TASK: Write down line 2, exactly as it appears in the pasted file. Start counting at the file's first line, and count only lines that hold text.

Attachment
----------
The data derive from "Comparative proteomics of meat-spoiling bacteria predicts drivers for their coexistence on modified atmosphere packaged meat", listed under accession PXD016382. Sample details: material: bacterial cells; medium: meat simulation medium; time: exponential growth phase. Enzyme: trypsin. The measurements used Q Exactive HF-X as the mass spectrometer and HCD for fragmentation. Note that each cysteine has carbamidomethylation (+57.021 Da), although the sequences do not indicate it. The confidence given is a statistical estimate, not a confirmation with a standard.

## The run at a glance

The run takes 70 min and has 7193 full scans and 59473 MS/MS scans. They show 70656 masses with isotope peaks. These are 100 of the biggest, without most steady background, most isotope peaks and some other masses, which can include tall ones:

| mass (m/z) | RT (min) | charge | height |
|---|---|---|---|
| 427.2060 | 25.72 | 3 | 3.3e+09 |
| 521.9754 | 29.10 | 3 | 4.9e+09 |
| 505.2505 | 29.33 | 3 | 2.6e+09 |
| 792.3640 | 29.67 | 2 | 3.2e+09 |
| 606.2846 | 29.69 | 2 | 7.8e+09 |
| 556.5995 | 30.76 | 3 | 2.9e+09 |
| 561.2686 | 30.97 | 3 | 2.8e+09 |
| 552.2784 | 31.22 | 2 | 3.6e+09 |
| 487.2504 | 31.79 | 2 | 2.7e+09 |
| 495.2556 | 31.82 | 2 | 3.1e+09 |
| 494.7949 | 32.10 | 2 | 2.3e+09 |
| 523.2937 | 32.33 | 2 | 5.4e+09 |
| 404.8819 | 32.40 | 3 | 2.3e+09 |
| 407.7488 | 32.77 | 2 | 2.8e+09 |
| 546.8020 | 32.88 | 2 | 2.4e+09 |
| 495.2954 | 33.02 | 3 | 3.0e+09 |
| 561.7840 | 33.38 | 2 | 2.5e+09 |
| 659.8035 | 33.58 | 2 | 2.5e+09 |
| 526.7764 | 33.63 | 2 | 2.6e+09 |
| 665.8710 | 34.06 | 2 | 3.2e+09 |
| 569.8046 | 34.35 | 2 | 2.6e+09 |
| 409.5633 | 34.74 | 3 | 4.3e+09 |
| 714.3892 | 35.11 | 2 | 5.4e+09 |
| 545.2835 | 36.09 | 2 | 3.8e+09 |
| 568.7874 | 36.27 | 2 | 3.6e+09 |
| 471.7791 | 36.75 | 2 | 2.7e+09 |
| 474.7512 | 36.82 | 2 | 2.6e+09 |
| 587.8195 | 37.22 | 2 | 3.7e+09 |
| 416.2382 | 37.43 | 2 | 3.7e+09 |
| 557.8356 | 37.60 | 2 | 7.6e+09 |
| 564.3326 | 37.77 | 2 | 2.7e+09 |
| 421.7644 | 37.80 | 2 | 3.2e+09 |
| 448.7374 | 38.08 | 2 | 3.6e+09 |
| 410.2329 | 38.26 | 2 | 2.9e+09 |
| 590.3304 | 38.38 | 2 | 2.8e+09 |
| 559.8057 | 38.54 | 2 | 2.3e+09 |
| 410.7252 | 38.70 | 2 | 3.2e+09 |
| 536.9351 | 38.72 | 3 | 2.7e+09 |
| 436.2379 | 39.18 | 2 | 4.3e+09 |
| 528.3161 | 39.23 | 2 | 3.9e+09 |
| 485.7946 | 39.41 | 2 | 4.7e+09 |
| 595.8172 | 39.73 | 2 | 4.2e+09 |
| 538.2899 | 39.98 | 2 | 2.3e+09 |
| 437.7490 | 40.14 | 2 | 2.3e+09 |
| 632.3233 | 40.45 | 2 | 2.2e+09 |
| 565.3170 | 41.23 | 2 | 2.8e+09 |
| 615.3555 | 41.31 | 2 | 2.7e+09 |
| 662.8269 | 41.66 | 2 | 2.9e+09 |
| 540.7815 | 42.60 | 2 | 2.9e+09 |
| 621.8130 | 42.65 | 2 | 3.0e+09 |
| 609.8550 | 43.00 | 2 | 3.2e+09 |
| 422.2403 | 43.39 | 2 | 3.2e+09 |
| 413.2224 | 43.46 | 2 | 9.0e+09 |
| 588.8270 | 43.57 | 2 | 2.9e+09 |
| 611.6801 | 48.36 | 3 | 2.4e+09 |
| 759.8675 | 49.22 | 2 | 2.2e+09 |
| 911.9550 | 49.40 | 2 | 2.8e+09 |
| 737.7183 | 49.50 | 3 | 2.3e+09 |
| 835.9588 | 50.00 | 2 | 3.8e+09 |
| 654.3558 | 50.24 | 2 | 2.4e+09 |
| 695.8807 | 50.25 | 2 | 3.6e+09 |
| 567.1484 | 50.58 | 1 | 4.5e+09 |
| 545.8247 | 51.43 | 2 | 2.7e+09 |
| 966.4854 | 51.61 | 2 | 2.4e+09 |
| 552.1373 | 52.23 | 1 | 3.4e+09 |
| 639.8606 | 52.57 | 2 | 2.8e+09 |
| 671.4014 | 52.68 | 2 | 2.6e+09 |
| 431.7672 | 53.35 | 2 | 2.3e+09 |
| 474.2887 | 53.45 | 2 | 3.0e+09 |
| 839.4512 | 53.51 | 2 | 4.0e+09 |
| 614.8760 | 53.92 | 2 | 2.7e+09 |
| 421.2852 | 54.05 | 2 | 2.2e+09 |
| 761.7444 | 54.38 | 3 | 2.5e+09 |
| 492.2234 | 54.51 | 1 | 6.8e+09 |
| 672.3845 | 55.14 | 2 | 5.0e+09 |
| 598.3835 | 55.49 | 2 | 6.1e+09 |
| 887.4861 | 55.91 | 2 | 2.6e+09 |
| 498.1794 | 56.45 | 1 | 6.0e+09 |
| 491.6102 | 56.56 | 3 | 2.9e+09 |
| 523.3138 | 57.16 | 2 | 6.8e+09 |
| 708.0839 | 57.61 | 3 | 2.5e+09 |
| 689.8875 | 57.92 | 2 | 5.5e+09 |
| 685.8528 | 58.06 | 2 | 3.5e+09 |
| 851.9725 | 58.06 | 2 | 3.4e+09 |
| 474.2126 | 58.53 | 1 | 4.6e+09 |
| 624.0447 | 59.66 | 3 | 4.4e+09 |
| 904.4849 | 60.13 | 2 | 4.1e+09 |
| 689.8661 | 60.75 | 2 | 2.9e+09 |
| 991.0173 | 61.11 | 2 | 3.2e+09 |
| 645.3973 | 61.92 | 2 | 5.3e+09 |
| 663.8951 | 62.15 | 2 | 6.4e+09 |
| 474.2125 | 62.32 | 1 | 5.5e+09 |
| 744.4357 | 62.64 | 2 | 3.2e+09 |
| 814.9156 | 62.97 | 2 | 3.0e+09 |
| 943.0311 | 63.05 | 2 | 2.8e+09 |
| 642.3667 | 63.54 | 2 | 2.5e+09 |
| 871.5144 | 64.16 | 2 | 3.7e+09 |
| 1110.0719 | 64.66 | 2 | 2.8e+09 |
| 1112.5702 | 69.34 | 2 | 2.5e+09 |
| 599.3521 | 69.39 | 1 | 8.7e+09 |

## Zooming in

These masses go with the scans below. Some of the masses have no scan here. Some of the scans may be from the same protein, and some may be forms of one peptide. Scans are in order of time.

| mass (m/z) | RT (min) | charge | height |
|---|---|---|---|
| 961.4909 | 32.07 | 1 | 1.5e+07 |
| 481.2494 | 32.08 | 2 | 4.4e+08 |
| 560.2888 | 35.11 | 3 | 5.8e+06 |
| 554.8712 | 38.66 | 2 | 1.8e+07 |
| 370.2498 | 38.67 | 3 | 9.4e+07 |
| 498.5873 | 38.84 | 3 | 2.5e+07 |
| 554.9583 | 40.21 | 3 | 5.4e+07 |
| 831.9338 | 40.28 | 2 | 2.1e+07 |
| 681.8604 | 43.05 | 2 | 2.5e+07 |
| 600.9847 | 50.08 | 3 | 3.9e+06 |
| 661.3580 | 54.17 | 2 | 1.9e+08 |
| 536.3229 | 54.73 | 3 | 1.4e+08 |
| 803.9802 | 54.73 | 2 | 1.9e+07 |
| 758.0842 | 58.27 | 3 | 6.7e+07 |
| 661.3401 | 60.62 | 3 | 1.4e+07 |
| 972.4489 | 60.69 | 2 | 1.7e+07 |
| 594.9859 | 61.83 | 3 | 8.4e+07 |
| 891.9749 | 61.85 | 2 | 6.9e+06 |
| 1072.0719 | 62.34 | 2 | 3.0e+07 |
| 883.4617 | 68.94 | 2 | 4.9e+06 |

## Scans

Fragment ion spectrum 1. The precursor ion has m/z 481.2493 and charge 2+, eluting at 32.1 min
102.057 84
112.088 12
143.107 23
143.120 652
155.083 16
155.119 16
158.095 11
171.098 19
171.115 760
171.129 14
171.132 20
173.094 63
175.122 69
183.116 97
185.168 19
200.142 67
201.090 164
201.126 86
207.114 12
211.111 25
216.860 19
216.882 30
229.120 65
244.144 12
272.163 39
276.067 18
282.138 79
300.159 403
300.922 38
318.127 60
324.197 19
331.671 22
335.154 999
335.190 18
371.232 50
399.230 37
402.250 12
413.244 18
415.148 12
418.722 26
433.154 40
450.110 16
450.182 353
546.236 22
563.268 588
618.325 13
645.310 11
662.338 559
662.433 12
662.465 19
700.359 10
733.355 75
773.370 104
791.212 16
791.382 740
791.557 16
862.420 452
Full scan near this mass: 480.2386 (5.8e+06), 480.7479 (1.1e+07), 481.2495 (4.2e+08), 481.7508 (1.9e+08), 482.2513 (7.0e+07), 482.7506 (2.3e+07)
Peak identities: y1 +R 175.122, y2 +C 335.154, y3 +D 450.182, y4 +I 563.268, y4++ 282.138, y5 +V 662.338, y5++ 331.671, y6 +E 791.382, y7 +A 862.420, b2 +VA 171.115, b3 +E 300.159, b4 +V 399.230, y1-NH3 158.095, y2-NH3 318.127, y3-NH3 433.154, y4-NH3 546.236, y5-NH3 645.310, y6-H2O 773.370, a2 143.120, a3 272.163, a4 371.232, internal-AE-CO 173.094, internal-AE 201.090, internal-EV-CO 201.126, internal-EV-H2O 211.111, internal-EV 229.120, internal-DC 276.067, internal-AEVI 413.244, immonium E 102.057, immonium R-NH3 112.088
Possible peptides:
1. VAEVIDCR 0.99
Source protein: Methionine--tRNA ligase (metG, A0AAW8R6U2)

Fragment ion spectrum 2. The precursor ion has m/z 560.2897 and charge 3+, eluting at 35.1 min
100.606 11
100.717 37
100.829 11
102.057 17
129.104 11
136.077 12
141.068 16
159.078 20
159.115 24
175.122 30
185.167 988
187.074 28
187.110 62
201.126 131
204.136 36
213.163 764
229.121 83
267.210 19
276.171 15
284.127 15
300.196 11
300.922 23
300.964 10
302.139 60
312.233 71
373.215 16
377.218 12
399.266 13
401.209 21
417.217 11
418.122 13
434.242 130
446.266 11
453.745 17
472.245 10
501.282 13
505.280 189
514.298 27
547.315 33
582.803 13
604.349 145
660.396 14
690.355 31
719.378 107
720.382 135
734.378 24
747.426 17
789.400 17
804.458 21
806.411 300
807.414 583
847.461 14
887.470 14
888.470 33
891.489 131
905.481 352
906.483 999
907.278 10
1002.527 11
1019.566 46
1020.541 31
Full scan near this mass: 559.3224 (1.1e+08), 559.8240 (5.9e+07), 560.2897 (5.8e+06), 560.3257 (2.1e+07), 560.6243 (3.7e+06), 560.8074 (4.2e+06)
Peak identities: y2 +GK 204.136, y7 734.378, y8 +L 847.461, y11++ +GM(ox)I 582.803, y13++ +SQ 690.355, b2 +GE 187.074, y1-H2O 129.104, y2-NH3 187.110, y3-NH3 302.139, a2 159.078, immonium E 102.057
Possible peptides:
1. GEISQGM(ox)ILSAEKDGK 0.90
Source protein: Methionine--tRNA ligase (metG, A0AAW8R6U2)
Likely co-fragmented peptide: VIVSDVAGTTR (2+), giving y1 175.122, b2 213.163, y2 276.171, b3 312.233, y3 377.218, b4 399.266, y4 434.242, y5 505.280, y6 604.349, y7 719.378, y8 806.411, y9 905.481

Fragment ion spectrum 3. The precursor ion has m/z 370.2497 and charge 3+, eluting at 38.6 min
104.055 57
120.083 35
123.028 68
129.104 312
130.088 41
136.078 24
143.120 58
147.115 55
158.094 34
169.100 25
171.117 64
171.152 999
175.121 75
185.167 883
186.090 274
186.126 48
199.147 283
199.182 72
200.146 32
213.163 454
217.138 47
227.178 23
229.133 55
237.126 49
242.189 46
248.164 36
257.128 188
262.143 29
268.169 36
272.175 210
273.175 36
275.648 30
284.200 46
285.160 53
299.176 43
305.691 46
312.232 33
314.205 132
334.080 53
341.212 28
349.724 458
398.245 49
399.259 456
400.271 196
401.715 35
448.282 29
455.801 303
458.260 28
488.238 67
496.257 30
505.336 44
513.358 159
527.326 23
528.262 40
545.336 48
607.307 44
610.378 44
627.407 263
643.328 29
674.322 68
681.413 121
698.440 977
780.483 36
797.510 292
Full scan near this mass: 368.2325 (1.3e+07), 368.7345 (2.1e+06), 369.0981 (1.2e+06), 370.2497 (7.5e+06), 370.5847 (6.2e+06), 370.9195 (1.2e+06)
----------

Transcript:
## The run at a glance